The Method

Taking the same women used in Part 13: Most Girls Married Old Guys, I looked at the number of pregnancies borne by each one, disregarding spouses since I’m not interested in the number of pregnancies per marriage, but the number per woman. Thus, miscarriages or stillbirths are still counted, and twins are counted as 1. 65 women were included.

In dividing the data, I looked at what would be considered normal by modern standards. In American society, I see 1-5 as being the number of children one can have without being considered too “strange,” though someone with 5 likely hears the comment “Wow! You must love children!” (or a less polite version of that) on a regular basis. I also calculated the number who had 1-3 children, since that would probably be considered “average.” I looked at the number who had more than 5, then finally, at the number who had more than 10.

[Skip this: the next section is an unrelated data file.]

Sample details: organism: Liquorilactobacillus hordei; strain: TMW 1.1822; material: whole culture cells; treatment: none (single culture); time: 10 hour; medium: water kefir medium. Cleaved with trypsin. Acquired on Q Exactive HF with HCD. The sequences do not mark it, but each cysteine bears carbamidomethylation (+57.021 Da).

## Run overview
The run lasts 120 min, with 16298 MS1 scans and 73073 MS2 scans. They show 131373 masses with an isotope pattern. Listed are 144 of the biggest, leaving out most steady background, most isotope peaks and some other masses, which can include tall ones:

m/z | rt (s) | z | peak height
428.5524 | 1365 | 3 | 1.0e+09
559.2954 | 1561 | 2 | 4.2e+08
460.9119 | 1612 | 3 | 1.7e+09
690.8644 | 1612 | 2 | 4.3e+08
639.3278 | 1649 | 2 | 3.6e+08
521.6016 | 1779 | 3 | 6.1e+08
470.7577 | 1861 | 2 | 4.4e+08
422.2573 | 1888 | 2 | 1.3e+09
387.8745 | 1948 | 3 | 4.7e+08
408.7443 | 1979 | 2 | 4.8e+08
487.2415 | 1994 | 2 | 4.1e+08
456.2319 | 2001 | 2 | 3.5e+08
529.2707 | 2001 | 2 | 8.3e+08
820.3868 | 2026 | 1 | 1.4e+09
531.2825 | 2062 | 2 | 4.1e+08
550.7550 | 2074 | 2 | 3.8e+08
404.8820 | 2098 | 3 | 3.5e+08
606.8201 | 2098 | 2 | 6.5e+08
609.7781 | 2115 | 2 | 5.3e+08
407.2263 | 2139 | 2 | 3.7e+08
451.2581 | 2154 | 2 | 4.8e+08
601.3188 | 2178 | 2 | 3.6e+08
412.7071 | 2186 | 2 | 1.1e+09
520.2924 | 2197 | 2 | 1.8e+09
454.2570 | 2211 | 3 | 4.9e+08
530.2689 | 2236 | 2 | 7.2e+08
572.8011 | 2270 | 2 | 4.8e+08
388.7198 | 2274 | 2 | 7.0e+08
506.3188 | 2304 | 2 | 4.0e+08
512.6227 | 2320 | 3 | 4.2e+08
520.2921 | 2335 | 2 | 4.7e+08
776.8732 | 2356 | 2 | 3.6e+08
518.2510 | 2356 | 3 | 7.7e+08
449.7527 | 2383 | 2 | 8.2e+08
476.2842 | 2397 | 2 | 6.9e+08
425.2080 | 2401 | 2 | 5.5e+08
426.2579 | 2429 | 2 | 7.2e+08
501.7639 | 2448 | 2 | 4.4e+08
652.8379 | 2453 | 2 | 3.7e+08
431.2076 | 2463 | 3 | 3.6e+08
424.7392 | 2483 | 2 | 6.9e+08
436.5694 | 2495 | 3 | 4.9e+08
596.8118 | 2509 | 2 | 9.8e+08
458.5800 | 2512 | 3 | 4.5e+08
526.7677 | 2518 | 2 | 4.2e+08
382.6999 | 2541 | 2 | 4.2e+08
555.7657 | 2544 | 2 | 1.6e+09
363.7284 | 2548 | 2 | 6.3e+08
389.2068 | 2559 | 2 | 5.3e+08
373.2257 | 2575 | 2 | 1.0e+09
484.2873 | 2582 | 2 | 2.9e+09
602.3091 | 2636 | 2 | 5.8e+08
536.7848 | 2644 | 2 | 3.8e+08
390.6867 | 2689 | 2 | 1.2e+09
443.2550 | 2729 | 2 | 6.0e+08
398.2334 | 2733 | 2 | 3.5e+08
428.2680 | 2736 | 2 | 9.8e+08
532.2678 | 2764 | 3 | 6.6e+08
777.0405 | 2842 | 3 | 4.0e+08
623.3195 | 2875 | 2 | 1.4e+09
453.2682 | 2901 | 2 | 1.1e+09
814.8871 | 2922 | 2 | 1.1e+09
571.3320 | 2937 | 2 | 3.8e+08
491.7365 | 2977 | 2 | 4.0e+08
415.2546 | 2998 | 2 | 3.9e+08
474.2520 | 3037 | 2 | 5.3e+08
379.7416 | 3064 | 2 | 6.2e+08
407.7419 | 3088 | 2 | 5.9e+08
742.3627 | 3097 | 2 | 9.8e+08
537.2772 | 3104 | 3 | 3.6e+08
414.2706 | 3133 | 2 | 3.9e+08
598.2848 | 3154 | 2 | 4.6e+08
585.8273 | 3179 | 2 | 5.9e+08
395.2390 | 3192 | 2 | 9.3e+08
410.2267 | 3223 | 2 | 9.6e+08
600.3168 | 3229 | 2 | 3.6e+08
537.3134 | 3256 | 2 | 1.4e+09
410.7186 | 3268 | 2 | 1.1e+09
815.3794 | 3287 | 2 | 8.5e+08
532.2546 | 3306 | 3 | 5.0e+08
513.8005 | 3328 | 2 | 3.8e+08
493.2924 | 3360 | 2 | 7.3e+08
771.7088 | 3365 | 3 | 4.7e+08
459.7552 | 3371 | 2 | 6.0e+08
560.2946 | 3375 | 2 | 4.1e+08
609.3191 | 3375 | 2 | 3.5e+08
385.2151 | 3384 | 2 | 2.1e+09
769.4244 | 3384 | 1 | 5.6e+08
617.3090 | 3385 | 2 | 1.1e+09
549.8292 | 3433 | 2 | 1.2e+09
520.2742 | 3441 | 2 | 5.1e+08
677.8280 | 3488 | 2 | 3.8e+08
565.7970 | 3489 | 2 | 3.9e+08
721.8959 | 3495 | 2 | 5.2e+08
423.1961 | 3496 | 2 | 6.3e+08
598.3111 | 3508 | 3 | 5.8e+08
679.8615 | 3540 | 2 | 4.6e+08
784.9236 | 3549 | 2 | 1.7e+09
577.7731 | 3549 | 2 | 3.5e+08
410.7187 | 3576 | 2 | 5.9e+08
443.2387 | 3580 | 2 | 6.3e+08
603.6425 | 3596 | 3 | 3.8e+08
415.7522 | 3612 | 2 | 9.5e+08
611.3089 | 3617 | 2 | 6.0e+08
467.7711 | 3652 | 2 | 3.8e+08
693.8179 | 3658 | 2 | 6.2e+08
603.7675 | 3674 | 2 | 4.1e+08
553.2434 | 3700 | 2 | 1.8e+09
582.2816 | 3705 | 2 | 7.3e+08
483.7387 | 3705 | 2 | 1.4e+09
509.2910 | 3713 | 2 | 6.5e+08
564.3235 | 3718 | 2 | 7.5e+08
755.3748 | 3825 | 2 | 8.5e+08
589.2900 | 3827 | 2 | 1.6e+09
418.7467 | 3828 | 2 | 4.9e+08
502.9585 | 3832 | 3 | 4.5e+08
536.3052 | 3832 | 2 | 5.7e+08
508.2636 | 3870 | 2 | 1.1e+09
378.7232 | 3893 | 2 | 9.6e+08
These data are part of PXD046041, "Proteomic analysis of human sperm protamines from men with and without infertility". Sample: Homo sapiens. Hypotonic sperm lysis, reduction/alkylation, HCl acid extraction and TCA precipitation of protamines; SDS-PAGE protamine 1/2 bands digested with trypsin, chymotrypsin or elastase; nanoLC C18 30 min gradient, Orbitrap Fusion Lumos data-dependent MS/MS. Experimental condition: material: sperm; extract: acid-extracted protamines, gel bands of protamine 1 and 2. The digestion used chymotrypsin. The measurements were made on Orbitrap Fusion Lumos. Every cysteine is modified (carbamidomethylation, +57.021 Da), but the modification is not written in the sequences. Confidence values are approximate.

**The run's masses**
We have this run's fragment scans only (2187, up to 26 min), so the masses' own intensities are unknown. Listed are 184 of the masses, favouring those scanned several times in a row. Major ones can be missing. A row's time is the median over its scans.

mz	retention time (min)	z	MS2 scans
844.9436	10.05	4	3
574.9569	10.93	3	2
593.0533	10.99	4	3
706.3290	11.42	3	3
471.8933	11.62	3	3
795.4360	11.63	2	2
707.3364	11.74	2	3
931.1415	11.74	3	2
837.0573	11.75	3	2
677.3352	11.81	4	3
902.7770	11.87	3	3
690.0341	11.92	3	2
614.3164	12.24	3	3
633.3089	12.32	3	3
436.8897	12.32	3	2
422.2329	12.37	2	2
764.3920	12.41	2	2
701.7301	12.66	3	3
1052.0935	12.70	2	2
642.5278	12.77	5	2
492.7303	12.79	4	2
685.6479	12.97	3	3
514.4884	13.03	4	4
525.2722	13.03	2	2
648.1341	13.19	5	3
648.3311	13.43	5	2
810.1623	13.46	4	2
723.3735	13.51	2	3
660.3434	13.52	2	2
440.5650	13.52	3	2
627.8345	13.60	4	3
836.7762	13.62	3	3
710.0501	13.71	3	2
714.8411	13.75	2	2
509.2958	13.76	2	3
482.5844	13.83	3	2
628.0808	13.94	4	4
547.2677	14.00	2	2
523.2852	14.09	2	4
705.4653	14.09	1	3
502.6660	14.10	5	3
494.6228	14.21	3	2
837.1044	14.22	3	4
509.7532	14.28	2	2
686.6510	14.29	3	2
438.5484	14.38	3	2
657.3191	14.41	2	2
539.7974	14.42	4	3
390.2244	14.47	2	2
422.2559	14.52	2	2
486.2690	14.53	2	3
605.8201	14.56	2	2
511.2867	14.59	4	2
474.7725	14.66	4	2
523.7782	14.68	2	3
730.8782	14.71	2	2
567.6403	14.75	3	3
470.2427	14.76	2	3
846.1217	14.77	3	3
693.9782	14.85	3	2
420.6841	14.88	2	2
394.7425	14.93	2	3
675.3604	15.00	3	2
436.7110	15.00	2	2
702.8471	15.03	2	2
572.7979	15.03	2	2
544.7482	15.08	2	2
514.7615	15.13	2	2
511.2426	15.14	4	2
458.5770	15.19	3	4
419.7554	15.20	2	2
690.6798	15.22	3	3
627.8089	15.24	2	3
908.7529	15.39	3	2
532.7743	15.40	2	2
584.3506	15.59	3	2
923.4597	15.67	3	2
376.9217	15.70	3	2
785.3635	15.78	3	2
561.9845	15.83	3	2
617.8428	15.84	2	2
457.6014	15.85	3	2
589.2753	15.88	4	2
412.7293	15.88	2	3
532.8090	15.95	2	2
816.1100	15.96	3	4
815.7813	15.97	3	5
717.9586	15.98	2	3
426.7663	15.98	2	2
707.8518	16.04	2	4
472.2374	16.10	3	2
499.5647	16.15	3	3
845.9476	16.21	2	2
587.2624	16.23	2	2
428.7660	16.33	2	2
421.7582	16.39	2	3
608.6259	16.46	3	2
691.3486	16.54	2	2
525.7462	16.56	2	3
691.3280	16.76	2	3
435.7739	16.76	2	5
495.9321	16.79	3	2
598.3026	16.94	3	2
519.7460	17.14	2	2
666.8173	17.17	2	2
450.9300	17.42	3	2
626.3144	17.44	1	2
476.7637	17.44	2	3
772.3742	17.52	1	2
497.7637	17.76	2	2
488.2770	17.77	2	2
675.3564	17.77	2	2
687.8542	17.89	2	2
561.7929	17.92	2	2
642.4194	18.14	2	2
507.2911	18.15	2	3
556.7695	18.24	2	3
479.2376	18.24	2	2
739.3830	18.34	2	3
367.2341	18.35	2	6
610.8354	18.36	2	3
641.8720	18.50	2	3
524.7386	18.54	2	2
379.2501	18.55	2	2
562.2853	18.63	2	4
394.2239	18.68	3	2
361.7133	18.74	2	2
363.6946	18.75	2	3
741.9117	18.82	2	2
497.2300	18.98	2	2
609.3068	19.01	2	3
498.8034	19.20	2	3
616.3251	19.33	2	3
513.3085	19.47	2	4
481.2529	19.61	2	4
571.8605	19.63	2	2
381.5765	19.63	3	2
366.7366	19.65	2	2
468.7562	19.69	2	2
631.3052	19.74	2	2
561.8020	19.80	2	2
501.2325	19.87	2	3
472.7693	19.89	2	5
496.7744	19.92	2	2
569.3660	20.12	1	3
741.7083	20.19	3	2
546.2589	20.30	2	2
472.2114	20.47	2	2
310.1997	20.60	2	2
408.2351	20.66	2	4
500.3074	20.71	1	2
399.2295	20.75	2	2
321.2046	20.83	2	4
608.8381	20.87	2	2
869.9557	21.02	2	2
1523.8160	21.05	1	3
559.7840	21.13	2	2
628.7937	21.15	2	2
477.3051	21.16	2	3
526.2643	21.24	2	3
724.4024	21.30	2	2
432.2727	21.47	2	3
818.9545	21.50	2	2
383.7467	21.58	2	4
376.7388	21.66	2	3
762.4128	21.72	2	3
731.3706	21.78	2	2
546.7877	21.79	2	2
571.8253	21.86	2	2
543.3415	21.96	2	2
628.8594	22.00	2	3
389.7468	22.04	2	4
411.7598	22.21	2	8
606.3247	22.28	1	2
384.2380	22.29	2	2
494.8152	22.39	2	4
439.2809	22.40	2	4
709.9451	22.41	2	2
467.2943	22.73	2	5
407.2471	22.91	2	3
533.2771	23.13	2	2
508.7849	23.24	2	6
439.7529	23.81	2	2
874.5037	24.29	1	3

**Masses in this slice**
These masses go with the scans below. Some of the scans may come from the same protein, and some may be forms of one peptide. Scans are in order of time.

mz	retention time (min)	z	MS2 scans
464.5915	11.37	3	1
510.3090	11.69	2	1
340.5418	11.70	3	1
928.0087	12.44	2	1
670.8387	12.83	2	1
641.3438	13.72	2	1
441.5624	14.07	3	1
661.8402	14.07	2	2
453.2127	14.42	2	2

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Misuse of the Word “Medieval”: Most Girls Married Old Guys

In school, I was taught that the most common form of upper-class marriage in the Middle Ages was for 12-year-old girls to be married to men in their 40s. Perhaps the biggest reason this bothers us is the suggestion of a sexual relationship between a 12-year-old and a 40-year-old. This stereotype bears no resemblance to anything I’ve yet read in medieval literature, so I’ve gathered some data to take a look.

The Method

I have examined 66 medieval marriages from 1180–1423 to look at the age of both spouses upon marriage and the amount of time it took them to have their first child. I’ve looked only at the aristocracy, primarily the ruling families and their offspring, and primarily from France and England. I limited the study in this way because information outside of this range was difficult for me to identify.